Monday, May 16, 2016


Now playing at an indie art house near me:

(Dir. Matthew Brown, 2015)

In due time, every notable genius will get their own biopic. It’s Indian mathematician Srinivasa Ramanujan’s turn in Matthew Brown’s sophomore effort, THE MAN WHO KNEW INFINITY, his follow-up to Brown's little seen (meaning I didn’t see it) 2000 rom com ROPEWALK.

Dev Patel, the British actor of Indian descent that you probably know from SLUMDOG MILLIONAIRE or those BEST EXOTIC MARIGOLD HOTEL movies or the HBO show The Newsroom, stars as Ramanujan who the film’s other principal lead, Jeremy Irons as Professor G.H. Hardy, tells us in an opening voice-over was “the most romantic figure in the recent history of mathematics.”

Brown’s film, which is adapted from Robert Kanigel’s 1991 biography “The Man Who Knew Infinity: A Life of the Genius Ramanujan,” concentrates on Ramanujan’s time studying and working on his complex theories at Trinity College, Cambridge from 1914-1919.

Ramanujan leaves behind his loving wife (Devika Bhise), and mother (Arundathi Nag) who says that “it is forbidden to cross the seas,” in poverty-stricken Madras, India to pursue his dreams of getting his groundbreaking work published, but there he has to contend with a panel of stuffy Brit academics that are skeptical about this uneducated upstart, labeling him “Gunga Din,” and demanding that he provide painstaking proofs of his equations.

In a neat and tidy movie moment, Irons’ Hardy tells his doubting Cambridge collegues, who include Toby Jones as John Edensor Littlewood, Stephen Fry as Sir Francis Spring, and Jeremy Northam as Bertrand Russell, that Ramanujan is a special case and that “change is a wonderful thing – embrace it.”

All the while filling notebooks with his elaborate formulas, Ramanujan cooks his own meals in his room, deals with discrimination, and even some physical abuse by soldiers. The Indian math genius’ biggest battle is with tuberculosis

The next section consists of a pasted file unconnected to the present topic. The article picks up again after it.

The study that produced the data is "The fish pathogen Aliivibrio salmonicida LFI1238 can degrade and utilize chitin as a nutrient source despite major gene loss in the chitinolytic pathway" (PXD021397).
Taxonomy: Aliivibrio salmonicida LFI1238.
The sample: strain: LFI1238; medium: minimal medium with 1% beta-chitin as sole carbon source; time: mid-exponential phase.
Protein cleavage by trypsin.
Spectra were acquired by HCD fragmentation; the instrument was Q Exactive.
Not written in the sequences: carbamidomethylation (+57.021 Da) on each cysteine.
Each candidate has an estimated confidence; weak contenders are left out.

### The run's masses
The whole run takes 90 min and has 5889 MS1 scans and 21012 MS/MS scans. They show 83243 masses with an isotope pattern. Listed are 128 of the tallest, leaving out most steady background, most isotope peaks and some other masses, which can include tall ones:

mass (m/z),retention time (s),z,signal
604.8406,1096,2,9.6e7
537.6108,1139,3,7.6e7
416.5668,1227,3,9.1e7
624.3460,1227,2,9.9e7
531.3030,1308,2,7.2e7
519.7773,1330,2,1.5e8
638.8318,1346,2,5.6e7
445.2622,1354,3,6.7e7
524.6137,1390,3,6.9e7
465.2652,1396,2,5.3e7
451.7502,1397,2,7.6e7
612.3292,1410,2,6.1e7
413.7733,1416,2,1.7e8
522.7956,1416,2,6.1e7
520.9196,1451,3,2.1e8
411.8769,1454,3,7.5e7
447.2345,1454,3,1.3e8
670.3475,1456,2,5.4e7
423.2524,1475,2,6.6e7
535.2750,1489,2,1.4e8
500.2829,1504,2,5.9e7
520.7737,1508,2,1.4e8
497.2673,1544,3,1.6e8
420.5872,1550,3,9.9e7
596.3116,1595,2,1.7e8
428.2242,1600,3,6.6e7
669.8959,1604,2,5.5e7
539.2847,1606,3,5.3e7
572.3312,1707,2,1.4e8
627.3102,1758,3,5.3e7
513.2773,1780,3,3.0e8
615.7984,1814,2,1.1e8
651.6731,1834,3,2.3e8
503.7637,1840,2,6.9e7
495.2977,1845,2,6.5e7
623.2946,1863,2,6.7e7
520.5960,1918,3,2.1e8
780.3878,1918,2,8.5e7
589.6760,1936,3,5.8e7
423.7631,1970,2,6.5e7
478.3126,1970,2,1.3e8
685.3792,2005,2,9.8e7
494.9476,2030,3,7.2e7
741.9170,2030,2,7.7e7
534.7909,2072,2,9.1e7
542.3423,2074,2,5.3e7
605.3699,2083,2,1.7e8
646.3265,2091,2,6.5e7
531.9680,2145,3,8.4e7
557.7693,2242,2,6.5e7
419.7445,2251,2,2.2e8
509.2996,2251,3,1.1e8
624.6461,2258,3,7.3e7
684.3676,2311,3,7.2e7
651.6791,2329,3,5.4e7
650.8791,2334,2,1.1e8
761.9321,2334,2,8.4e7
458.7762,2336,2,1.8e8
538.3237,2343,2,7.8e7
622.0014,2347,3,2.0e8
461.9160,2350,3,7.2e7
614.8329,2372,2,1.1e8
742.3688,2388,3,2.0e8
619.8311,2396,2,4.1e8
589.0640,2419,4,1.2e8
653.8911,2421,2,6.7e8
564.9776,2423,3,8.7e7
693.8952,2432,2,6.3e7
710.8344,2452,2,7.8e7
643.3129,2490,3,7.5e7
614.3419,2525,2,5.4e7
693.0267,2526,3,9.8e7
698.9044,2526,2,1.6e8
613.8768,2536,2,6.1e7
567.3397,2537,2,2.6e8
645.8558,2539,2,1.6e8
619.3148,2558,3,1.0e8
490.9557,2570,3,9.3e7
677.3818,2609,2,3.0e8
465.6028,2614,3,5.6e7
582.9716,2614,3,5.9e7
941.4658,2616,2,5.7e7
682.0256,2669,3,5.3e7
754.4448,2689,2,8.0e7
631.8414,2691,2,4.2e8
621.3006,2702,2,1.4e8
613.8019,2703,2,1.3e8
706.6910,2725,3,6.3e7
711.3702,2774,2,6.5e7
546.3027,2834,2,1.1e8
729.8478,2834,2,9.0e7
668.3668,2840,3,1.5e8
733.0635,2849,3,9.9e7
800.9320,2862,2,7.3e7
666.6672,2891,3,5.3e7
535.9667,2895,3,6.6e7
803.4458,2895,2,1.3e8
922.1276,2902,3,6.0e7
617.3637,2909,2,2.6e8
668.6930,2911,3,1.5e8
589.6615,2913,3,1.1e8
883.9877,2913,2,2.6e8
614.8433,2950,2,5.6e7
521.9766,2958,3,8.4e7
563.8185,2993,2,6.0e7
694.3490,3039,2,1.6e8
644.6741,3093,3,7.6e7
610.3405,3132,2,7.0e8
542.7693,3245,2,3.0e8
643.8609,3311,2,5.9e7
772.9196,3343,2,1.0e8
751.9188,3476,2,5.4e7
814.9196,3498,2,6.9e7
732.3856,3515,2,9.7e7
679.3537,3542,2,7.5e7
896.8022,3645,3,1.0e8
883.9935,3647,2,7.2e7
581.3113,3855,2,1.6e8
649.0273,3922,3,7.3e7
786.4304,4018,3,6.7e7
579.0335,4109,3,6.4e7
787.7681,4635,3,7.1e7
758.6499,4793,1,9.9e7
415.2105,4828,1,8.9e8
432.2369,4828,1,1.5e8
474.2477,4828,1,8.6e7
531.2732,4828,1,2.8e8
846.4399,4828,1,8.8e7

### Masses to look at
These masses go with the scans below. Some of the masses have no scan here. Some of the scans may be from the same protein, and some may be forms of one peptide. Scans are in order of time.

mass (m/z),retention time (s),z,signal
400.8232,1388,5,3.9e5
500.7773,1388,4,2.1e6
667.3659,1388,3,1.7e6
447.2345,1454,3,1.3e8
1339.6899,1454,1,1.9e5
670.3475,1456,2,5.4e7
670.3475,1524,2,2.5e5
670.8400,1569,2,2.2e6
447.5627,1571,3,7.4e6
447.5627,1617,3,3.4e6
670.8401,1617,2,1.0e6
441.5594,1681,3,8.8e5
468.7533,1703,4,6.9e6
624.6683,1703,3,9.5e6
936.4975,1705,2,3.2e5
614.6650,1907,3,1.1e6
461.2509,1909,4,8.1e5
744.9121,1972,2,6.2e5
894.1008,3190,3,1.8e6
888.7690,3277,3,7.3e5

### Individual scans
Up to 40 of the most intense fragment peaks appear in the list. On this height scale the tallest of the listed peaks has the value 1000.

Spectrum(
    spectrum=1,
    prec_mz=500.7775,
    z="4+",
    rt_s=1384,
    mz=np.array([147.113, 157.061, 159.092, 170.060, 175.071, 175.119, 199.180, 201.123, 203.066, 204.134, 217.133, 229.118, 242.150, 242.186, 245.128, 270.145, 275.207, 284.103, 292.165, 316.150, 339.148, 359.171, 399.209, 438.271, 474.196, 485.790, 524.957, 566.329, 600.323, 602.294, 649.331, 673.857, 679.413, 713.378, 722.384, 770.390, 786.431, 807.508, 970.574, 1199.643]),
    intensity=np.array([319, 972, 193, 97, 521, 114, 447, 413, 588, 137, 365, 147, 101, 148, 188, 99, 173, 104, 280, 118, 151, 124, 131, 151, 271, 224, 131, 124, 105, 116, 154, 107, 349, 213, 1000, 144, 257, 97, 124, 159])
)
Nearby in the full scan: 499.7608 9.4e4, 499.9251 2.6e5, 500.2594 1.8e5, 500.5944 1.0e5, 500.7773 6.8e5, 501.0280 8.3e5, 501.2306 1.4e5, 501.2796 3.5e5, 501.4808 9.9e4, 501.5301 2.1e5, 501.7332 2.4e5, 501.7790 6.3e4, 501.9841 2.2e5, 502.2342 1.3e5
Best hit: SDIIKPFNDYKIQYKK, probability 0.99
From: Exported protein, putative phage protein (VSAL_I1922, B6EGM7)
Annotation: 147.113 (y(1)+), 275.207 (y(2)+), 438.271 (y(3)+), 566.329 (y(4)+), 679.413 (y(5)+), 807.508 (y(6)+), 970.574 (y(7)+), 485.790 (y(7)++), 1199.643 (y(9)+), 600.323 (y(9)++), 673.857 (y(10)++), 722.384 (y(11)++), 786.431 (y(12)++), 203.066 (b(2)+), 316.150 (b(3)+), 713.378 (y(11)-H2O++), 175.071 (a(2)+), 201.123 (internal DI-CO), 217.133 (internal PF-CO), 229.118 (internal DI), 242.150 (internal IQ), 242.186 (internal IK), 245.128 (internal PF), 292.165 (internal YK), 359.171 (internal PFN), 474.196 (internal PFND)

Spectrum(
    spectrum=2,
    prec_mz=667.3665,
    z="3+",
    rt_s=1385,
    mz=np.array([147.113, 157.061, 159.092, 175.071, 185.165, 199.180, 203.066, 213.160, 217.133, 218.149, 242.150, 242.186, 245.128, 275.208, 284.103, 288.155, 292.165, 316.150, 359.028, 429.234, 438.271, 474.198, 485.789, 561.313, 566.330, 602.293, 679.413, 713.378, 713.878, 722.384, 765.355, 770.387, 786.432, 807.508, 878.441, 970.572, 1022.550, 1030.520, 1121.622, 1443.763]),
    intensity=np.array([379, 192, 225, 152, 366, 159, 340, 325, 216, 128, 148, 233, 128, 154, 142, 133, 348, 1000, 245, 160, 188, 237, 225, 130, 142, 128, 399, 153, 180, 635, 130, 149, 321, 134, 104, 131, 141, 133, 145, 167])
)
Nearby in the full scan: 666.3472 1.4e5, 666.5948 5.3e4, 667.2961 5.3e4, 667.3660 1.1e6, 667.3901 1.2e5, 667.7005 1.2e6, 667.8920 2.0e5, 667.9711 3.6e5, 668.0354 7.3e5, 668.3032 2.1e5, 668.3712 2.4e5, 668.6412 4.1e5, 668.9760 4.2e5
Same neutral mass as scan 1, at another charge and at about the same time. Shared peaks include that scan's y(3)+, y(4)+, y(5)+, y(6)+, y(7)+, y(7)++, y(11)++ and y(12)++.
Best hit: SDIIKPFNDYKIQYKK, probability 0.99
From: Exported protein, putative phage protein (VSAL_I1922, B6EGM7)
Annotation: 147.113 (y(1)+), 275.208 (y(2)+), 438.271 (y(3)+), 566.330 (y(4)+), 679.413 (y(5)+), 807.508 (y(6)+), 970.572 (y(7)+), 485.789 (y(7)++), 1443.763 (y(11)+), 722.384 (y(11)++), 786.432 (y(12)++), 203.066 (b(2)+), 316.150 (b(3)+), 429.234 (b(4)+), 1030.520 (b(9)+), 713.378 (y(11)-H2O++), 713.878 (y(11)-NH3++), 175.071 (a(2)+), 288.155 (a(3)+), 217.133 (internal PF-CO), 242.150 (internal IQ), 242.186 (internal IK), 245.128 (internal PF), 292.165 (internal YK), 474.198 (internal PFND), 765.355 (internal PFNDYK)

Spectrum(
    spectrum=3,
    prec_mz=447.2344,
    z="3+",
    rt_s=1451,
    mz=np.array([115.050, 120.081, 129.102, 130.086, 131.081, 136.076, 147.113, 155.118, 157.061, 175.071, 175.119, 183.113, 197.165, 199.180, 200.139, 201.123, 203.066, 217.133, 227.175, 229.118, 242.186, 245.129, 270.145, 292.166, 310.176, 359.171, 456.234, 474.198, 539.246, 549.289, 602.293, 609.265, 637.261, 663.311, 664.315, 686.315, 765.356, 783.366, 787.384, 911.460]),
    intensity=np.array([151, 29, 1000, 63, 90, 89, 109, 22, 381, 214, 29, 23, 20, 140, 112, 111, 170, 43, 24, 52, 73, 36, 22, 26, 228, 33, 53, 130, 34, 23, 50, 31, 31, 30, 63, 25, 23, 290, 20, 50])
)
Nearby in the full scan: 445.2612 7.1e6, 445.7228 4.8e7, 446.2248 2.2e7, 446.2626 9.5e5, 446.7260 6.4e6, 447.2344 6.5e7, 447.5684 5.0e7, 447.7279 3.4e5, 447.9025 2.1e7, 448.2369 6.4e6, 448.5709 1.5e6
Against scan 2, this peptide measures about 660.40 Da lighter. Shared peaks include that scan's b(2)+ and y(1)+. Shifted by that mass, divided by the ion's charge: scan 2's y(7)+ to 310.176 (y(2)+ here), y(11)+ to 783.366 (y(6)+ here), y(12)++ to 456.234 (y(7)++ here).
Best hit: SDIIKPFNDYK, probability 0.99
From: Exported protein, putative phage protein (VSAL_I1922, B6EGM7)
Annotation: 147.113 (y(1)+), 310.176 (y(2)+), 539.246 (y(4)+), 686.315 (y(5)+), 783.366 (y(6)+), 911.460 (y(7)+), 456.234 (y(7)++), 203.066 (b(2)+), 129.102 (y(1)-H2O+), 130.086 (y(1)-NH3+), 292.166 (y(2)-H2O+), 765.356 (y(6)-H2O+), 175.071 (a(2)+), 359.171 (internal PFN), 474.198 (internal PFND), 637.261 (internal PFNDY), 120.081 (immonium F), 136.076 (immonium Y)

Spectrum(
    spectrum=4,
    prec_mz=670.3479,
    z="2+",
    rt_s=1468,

The movie is best when it focuses on Ramanujan’s relationship with his mentor Hardy, as the acclaimed mathematician is a devout atheist whose student proclaims “an equation has no meaning to me unless it expresses a thought of god.” Irons and Patel excel at their exchanges, exuding both warmth and gravitas.

However, Brown’s screenplay is often repetitive with dialogue that reiterates variations on the same lines from scene to scene. For example, when at one point Hardy warns Ramanujan that one of his most vocal opponents at the University, Major MacMahon (Kevin McNally), thinks that an equation involving partitions can’t be done – especially by Ramanujan, we then cut to a scene in which MacMahon angrily asserts “you think you can just turn around and crack partitions? Can’t be done, I’m telling you – especially by you!” By this point we’ve had three scenes that say the exact same thing over and over.

THE MAN WHO KNEW INFINITY is TV movie-ish with swelling strings (courtesy of composer Coby Brown) and overly precious speeches, but it’s an earnest, noble tribute to a man that many feel should be spoken of in the same breath as Isaac Newton and Stephen Hawking (that wheel chair guy).

Brown doesn’t attempt to get inside Ramanujan’s head in a BEAUTIFUL MIND manner so there’s no flashiness to the proceedings, just the simple, straight forward formula of a journey to respect. Moviegoers may not be as in awe of it as the folks in the film are of seeing Ramanujan’s equations on paper and chalkboards – there’s a whole lot of gaping at his work here – but they’ll most likely be plenty entertained by it nonetheless.

More later...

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